Are you hoping to turn your small business into your retirement? Then you should know how to build goodwill! Goodwill is the amount of money someone will pay you for your business, over and above the value of the assets. It’s a big imaginary number that represents how well you run your business, and how safe a purchaser thinks your business is to buy.
Take the podium I sometimes use during my seminars; anyone can buy one for around $250. However, I use it to generate revenue by teaching behind it, with great content and a characteristic style. Over time, the value of that podium increases as you see how it becomes an instrument for financial success. I spin financial analysis into tales of encouragement and caution, while giving business owners tools to secure their own success. By the end of a 1 day seminar, I value that podium at $4,000.
I’m exaggerating, of course. But why would anyone pay you more than the value of your plant, property, and equipment for your business? For instance, when I built a restaurant, I found an empty space and filled it with all of the equipment needed to prepare and serve food and drinks. I added some marketing to a brand I created, hired staff, and opened the doors. I was in business for the actual cost of buying the resources to set-up a restaurant. I didn’t do that with the other two restaurants I owned. I bought them already set-up and operating.
The answer is simple. People like to buy businesses where the kinks have already been worked out and they are generating cash flow. They are safer, with a more “guaranteed” return on investment. Also, they pay more for this type of business. When you create a business that operates with great processes, people, and products at a profit. People see the potential. Buyers reward the current operator for their previous hard work in the form of goodwill.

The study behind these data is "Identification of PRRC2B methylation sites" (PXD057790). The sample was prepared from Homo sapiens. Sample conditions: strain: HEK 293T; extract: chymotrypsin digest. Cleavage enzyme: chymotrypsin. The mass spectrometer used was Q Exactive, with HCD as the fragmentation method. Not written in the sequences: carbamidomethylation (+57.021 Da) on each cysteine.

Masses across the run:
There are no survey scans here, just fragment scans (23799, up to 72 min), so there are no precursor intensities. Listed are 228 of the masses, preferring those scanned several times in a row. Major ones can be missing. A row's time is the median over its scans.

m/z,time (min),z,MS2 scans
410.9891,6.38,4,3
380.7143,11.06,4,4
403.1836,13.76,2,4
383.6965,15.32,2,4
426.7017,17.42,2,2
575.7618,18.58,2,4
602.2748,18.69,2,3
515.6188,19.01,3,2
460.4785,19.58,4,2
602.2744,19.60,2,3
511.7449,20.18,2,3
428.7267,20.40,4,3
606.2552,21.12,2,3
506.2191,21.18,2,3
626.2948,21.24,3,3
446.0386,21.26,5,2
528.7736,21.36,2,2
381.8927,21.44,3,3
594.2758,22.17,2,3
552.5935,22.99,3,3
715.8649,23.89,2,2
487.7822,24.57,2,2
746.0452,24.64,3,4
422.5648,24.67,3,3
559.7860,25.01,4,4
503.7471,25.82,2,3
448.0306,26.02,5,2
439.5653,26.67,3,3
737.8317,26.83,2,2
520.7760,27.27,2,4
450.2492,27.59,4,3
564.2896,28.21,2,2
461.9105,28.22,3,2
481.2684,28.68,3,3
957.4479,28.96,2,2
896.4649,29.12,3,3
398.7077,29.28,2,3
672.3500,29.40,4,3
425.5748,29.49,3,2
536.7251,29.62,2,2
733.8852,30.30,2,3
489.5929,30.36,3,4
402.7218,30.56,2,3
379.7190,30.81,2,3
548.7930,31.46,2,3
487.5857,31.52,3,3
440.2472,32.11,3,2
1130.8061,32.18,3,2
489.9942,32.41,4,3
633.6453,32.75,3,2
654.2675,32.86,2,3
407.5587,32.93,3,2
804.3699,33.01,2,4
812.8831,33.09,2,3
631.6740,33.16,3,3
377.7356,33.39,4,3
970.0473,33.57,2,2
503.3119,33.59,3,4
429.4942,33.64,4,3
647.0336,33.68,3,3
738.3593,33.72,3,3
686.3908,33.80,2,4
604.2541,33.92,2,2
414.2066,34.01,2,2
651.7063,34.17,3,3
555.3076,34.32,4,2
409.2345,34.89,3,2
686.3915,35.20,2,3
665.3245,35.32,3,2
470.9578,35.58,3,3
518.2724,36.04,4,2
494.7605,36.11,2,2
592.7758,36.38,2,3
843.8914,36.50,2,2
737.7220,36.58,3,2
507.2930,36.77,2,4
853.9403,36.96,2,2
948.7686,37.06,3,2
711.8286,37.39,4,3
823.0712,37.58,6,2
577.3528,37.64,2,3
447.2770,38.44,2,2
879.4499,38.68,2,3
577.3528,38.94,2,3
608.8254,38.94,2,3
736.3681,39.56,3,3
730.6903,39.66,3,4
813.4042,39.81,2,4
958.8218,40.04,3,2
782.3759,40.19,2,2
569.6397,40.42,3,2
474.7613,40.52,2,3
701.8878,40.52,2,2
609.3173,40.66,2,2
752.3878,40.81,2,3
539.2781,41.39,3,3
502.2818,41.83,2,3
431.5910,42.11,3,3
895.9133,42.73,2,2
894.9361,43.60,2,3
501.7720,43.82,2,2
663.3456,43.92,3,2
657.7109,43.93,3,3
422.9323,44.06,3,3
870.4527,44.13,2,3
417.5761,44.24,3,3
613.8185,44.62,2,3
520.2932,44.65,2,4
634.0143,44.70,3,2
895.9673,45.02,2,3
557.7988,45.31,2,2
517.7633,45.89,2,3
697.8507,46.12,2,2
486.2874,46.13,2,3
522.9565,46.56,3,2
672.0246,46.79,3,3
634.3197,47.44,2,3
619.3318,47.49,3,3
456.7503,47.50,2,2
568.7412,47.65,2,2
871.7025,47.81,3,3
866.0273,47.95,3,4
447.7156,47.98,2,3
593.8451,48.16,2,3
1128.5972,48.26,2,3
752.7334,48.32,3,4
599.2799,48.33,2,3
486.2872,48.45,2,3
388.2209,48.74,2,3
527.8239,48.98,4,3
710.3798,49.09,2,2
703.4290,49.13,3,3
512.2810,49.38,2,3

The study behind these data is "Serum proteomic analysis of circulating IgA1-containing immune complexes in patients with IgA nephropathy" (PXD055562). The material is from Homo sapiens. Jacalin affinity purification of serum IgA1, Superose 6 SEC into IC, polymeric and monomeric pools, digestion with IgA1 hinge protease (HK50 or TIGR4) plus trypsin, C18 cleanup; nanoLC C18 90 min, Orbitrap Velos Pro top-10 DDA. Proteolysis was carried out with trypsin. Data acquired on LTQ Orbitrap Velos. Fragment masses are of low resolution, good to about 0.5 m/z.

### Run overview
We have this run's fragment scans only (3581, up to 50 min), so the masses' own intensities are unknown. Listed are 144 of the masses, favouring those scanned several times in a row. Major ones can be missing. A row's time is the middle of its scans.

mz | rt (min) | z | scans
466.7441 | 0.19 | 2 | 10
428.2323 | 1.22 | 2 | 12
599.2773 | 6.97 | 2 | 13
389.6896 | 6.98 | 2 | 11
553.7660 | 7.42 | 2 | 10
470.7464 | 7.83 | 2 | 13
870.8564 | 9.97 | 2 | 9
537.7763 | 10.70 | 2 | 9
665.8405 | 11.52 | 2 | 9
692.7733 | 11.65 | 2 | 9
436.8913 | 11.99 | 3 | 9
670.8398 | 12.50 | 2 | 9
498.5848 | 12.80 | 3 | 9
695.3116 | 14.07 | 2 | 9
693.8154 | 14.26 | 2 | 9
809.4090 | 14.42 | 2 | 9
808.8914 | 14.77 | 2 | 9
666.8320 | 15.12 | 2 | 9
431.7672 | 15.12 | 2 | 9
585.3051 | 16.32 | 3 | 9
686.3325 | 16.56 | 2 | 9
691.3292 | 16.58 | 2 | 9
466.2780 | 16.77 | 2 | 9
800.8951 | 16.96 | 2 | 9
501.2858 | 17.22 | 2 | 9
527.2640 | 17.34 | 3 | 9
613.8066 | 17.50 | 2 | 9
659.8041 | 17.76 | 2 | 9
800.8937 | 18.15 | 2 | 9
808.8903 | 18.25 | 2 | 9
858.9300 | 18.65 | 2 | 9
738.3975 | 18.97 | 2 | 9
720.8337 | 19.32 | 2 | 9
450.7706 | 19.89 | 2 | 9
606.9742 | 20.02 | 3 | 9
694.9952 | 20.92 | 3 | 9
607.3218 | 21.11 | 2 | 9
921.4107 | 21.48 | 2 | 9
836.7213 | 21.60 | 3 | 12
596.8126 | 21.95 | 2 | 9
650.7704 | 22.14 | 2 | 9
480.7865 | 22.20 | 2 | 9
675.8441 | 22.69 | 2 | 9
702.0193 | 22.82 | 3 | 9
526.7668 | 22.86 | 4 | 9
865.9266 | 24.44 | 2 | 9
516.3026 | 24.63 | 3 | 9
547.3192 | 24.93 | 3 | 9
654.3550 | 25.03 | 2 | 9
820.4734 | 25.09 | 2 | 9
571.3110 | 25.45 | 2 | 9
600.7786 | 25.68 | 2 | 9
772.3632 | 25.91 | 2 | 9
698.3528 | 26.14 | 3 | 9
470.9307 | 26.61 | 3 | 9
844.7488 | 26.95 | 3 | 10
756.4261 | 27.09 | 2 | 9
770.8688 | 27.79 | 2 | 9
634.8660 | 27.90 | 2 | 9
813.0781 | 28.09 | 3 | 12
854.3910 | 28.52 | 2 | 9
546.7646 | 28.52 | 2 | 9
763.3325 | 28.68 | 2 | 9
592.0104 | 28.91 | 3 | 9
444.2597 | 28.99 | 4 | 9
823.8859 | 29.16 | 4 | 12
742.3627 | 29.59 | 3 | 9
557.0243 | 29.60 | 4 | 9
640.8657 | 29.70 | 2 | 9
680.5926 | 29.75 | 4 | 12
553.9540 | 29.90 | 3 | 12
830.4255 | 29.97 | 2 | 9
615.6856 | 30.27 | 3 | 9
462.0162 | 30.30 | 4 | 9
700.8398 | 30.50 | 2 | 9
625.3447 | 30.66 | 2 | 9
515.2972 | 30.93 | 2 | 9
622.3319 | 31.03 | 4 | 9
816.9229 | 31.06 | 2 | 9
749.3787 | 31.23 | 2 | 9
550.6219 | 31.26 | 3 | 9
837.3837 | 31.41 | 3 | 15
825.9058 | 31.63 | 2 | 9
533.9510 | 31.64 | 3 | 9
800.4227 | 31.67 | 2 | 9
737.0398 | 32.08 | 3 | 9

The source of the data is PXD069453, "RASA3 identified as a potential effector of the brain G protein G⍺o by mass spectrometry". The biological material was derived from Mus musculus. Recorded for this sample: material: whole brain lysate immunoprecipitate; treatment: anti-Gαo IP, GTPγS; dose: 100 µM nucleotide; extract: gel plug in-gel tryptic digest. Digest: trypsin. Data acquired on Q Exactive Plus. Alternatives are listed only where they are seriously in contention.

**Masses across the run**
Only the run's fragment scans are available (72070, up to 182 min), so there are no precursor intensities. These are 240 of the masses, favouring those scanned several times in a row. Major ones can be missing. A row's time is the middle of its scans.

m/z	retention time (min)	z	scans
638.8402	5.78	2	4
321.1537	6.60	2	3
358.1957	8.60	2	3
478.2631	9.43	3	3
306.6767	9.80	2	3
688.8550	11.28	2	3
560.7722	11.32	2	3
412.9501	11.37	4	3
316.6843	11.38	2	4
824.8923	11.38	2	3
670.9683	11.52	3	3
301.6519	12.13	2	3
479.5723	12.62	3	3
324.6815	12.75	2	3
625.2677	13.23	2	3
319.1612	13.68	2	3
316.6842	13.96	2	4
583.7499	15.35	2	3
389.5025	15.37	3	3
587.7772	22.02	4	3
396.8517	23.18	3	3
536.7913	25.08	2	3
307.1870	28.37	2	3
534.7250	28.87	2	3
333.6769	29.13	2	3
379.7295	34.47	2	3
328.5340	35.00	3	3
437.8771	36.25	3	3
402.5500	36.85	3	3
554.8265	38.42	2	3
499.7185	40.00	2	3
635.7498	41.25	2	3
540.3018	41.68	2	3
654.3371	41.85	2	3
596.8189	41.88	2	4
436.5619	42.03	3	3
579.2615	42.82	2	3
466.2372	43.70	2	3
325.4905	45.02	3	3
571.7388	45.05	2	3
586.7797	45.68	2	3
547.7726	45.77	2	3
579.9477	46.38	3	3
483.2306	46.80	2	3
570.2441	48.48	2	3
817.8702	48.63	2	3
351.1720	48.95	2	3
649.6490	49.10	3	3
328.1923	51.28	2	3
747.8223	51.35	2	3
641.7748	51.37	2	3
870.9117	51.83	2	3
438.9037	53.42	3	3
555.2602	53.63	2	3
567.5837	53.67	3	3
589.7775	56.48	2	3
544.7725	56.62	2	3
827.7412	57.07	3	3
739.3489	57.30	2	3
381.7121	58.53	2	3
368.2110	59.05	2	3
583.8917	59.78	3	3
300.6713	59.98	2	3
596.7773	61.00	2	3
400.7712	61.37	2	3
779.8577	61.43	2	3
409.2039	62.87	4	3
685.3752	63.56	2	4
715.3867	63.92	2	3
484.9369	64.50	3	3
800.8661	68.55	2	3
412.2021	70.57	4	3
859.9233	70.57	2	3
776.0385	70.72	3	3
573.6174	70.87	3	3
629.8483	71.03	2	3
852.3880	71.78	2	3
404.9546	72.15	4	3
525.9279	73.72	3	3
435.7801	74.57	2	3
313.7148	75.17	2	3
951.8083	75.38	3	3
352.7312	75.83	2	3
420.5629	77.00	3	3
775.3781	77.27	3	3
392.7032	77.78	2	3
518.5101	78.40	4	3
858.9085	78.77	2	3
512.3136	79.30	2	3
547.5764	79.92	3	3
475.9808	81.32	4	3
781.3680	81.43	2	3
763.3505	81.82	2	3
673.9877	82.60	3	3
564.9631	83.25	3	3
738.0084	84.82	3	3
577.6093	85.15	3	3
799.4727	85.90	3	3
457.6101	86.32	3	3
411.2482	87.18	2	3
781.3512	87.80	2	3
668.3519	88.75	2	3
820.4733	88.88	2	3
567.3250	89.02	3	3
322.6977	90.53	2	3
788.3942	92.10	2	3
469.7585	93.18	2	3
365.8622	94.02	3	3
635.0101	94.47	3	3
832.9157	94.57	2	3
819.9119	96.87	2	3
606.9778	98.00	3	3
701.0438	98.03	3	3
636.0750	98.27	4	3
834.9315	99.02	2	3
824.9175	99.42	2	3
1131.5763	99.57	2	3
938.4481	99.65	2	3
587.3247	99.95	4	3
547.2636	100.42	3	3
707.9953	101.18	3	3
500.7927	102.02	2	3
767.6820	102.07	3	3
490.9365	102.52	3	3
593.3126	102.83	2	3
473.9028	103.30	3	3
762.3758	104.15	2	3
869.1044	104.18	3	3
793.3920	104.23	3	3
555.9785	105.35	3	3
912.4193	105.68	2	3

The difference is clear. The amount of work it takes to build a new business from scratch, with no guarantee of success, can be overwhelming for some. Show a potential buyer a business with history, brand recognition, solid employees and processes, operating at a profit, and their wallets light up. A “plug and play” type of business doesn’t last long on the market because people can see the results happening in front of them. They envision themselves at the helm, calling the shots, cashing the checks.
From your perspective, you get to double dip on the reward. First, you get the benefit of operating a healthy business that is generating cash on a monthly basis. Then, once you sell, the buyer rewards your operational prowess with goodwill as compensation for your hard work. It’s like you’re getting paid twice on the same business.
So if you intend on retiring from your small business, you need to plant a pot of gold at the end of the rainbow for yourself. Start by understanding your value proposition and why people should buy from you. Market that message to your audience to bring them into your business and build your brand. Invest in processes and great people to perform them, to ensure customer success. Then collect the profit you generate from your business.
Nothing attracts the money of a potential buyer than the potential of more money. Look at your business with a fresh eye and determine if you would pay a premium to do your job. If the answer is no, then focus on making it more attractive. Today is a better day to find that out than at the closing table a day before retirement. You goal isn’t to sell the equipment it takes to run your business. The goal is to show a prospective buyer that the things your staff does with that equipment is worth paying more.